Objective: Students will understand that a landslide occurs when the stability of a pile of dirt (angle of repose) is overwhelmed. By using various materials students can also understand how the addition of various materials can change the surface of the earth resulting in a landslide.
Materials: a piece of wood about 1/2 meters in length and 30cm wide, meter stick, block or brick, dirt, pebbles, small sticks, water, books on which to rest the board, pencil, chart to record information
Note that students should have science notebooks and/or graphic organizer to help record their observations. They should record what they do and see in words and illustrations.
1. Place the board at a small angle and rest the block upon it. Students should see that the block is at its “angle of repose” because it is stable and not moving.
2. Slowly raise the angle of the board and let students see that as the angle increases the block begins to move as the static friction is overcome. Students should measure the height at which the block moves.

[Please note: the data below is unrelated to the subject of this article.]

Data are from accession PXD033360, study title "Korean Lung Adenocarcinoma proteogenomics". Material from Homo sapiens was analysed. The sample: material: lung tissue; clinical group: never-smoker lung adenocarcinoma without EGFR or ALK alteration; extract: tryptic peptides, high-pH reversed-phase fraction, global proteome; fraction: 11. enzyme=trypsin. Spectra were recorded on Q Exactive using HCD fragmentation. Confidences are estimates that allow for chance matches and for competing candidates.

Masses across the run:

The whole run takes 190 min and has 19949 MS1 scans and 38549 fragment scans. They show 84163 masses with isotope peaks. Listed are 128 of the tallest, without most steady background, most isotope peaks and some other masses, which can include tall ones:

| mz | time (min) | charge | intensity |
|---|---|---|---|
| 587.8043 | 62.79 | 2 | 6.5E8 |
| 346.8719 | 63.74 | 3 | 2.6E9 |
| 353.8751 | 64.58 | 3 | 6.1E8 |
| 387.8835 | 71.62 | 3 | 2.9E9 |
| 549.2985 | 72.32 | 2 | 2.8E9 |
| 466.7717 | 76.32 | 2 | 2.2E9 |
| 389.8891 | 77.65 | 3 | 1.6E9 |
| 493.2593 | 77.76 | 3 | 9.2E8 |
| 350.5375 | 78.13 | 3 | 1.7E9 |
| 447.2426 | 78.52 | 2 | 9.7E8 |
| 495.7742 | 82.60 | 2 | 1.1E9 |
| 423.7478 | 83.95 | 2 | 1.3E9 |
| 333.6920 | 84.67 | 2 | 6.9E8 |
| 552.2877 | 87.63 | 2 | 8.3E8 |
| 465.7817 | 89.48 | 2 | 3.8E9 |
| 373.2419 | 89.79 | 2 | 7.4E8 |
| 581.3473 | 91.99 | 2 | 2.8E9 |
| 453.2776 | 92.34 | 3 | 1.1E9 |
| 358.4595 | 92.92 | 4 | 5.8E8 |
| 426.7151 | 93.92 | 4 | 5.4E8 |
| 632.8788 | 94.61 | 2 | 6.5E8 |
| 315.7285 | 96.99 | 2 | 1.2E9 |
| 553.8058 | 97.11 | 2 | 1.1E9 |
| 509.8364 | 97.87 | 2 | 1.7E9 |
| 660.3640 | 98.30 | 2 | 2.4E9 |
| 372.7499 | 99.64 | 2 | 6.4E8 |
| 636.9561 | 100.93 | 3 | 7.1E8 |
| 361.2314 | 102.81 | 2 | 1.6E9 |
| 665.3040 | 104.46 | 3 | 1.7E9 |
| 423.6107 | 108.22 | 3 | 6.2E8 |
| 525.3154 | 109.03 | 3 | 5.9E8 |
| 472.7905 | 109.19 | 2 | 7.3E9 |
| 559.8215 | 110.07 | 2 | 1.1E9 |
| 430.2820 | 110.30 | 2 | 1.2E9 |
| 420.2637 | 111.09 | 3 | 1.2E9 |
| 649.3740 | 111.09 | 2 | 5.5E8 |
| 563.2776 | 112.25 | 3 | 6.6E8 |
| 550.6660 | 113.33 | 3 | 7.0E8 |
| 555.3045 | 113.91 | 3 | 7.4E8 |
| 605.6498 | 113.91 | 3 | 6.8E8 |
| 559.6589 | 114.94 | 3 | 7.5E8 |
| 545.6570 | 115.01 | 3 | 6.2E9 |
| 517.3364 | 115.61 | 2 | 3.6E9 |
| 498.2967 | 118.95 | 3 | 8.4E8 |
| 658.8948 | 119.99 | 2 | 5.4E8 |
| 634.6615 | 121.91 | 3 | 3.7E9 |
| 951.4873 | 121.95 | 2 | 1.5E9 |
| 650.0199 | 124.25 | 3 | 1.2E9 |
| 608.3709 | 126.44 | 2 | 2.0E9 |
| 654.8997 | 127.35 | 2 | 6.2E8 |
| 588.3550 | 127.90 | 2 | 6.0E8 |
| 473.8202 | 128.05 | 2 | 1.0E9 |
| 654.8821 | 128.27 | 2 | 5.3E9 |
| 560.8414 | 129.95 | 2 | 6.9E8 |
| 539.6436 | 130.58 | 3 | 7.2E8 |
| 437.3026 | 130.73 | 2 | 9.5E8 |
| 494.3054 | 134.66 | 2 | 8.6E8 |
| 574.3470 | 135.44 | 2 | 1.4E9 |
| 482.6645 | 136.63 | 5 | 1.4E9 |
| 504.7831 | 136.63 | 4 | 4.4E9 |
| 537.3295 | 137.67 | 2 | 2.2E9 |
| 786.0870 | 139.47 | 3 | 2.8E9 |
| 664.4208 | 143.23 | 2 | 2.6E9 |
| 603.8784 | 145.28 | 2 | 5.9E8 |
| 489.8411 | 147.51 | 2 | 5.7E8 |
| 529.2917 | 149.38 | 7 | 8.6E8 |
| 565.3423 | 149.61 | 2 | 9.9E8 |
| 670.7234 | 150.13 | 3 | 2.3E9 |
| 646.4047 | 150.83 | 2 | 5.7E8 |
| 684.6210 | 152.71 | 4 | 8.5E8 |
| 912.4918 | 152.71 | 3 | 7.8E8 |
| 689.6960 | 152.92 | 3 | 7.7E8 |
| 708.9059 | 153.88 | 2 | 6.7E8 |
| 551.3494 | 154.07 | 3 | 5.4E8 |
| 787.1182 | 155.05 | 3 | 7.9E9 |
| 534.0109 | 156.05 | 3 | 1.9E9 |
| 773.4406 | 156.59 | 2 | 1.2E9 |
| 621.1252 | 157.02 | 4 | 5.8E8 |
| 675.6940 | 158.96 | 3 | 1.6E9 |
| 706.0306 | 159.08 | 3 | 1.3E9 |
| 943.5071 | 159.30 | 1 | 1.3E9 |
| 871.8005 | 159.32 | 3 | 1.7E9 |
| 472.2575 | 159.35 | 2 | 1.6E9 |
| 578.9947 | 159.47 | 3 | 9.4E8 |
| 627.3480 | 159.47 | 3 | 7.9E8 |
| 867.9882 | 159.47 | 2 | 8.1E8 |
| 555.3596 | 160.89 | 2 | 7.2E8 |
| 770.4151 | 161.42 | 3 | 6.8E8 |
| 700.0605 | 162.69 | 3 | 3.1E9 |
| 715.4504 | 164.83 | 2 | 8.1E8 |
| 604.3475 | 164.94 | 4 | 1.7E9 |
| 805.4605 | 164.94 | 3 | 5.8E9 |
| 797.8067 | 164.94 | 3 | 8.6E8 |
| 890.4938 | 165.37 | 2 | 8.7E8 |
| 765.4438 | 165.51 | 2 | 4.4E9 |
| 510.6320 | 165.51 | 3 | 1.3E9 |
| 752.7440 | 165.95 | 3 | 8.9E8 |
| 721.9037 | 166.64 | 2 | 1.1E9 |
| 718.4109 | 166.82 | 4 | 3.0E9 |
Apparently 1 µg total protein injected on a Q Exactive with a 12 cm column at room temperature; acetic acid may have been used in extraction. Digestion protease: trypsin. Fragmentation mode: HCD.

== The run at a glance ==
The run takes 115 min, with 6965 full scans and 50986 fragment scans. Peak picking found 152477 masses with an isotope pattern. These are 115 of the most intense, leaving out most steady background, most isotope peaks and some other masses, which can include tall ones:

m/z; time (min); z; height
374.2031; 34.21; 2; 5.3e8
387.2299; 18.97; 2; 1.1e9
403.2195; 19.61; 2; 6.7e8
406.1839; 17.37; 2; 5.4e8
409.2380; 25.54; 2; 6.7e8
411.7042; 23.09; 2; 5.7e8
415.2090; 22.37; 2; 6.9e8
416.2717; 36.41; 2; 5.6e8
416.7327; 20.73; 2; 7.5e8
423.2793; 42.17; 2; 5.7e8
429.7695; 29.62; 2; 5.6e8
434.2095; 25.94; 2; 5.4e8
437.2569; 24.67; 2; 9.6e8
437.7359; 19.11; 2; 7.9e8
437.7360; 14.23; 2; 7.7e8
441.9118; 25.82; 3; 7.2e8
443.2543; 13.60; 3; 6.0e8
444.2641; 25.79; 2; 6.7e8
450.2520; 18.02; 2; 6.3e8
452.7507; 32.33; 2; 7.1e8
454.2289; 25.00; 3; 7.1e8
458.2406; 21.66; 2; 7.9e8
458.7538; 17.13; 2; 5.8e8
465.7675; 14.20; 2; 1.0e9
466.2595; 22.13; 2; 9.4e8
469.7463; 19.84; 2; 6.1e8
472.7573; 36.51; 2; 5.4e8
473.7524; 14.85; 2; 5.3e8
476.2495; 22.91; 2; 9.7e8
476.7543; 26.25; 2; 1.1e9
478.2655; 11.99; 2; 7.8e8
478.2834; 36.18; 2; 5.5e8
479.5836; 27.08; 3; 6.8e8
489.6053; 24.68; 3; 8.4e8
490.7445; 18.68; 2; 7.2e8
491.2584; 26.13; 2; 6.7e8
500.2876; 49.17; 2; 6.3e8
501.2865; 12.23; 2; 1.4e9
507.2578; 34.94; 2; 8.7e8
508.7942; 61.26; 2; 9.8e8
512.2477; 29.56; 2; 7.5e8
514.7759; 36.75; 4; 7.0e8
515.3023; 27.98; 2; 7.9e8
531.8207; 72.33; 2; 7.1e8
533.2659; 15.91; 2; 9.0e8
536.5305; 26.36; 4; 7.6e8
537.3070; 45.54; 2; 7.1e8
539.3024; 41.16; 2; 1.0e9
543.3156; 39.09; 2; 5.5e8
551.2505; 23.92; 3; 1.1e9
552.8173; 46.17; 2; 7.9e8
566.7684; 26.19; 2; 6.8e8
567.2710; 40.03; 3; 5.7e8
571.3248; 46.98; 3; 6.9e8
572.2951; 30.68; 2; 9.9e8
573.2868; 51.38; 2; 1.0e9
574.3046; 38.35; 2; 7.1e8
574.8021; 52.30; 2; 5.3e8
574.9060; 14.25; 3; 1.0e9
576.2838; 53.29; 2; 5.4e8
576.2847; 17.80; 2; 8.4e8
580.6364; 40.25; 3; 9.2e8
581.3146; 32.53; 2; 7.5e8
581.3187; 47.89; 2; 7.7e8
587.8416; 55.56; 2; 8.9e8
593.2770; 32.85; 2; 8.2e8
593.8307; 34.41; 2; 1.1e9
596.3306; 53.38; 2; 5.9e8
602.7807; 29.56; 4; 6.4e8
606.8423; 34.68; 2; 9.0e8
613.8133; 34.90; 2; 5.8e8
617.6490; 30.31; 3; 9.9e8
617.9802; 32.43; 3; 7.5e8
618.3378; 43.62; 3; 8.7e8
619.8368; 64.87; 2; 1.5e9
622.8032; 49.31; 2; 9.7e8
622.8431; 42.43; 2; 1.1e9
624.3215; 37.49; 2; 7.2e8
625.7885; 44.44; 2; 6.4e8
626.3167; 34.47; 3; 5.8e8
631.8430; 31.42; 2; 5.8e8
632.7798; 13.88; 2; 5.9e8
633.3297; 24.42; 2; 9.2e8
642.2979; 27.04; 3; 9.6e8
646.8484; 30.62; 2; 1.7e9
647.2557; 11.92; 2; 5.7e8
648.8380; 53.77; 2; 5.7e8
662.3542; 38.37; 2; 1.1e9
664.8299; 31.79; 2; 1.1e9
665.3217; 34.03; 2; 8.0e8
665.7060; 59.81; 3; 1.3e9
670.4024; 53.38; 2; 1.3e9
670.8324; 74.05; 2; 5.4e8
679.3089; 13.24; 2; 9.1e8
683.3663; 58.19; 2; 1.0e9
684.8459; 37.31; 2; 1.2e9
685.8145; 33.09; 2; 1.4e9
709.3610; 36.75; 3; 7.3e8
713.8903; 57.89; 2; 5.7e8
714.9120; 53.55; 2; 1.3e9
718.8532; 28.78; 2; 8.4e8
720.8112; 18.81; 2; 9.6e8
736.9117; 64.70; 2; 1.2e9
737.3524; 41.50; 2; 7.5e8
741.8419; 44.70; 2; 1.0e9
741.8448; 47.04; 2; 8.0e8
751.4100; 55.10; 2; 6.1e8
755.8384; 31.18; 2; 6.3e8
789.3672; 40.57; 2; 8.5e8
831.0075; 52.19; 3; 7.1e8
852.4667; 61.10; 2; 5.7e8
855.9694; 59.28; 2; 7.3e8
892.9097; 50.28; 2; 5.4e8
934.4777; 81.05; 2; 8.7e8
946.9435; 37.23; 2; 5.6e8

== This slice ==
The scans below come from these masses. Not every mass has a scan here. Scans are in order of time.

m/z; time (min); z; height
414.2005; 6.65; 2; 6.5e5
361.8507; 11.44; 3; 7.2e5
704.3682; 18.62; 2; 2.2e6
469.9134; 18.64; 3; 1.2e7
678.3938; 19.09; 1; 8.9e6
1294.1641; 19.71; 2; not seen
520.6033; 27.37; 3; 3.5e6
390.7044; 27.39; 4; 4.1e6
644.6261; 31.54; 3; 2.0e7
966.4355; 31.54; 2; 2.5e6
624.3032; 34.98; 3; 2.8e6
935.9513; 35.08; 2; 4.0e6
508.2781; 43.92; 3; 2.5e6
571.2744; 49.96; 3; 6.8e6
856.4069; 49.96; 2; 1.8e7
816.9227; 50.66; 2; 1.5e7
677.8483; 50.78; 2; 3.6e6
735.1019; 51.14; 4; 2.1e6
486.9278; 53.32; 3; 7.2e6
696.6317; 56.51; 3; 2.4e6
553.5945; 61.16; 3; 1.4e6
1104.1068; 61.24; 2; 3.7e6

3. Now put the board down at a low angle again and put a small amount of dirt on the board. The dirt will stay in place again showing that it is stable.
4. If you begin to slowly add more dirt to the pile it will eventually fall over and begin to cascade down the slope.
5. Clear the board and set it up again with a small amount of dirt. Slowly lift the board up increasing the angle of the slope. At some point the “angle of repose” will be overcome and the pile will slide.
6. Have students discuss their observations and conclusions about what starts an avalanche.
Extension: Repeat the demonstration using just pebbles. Then add pebbles to the dirt, small sticks, and finally water.
Have students research ways to stop avalanches and what safety precautions are recommended.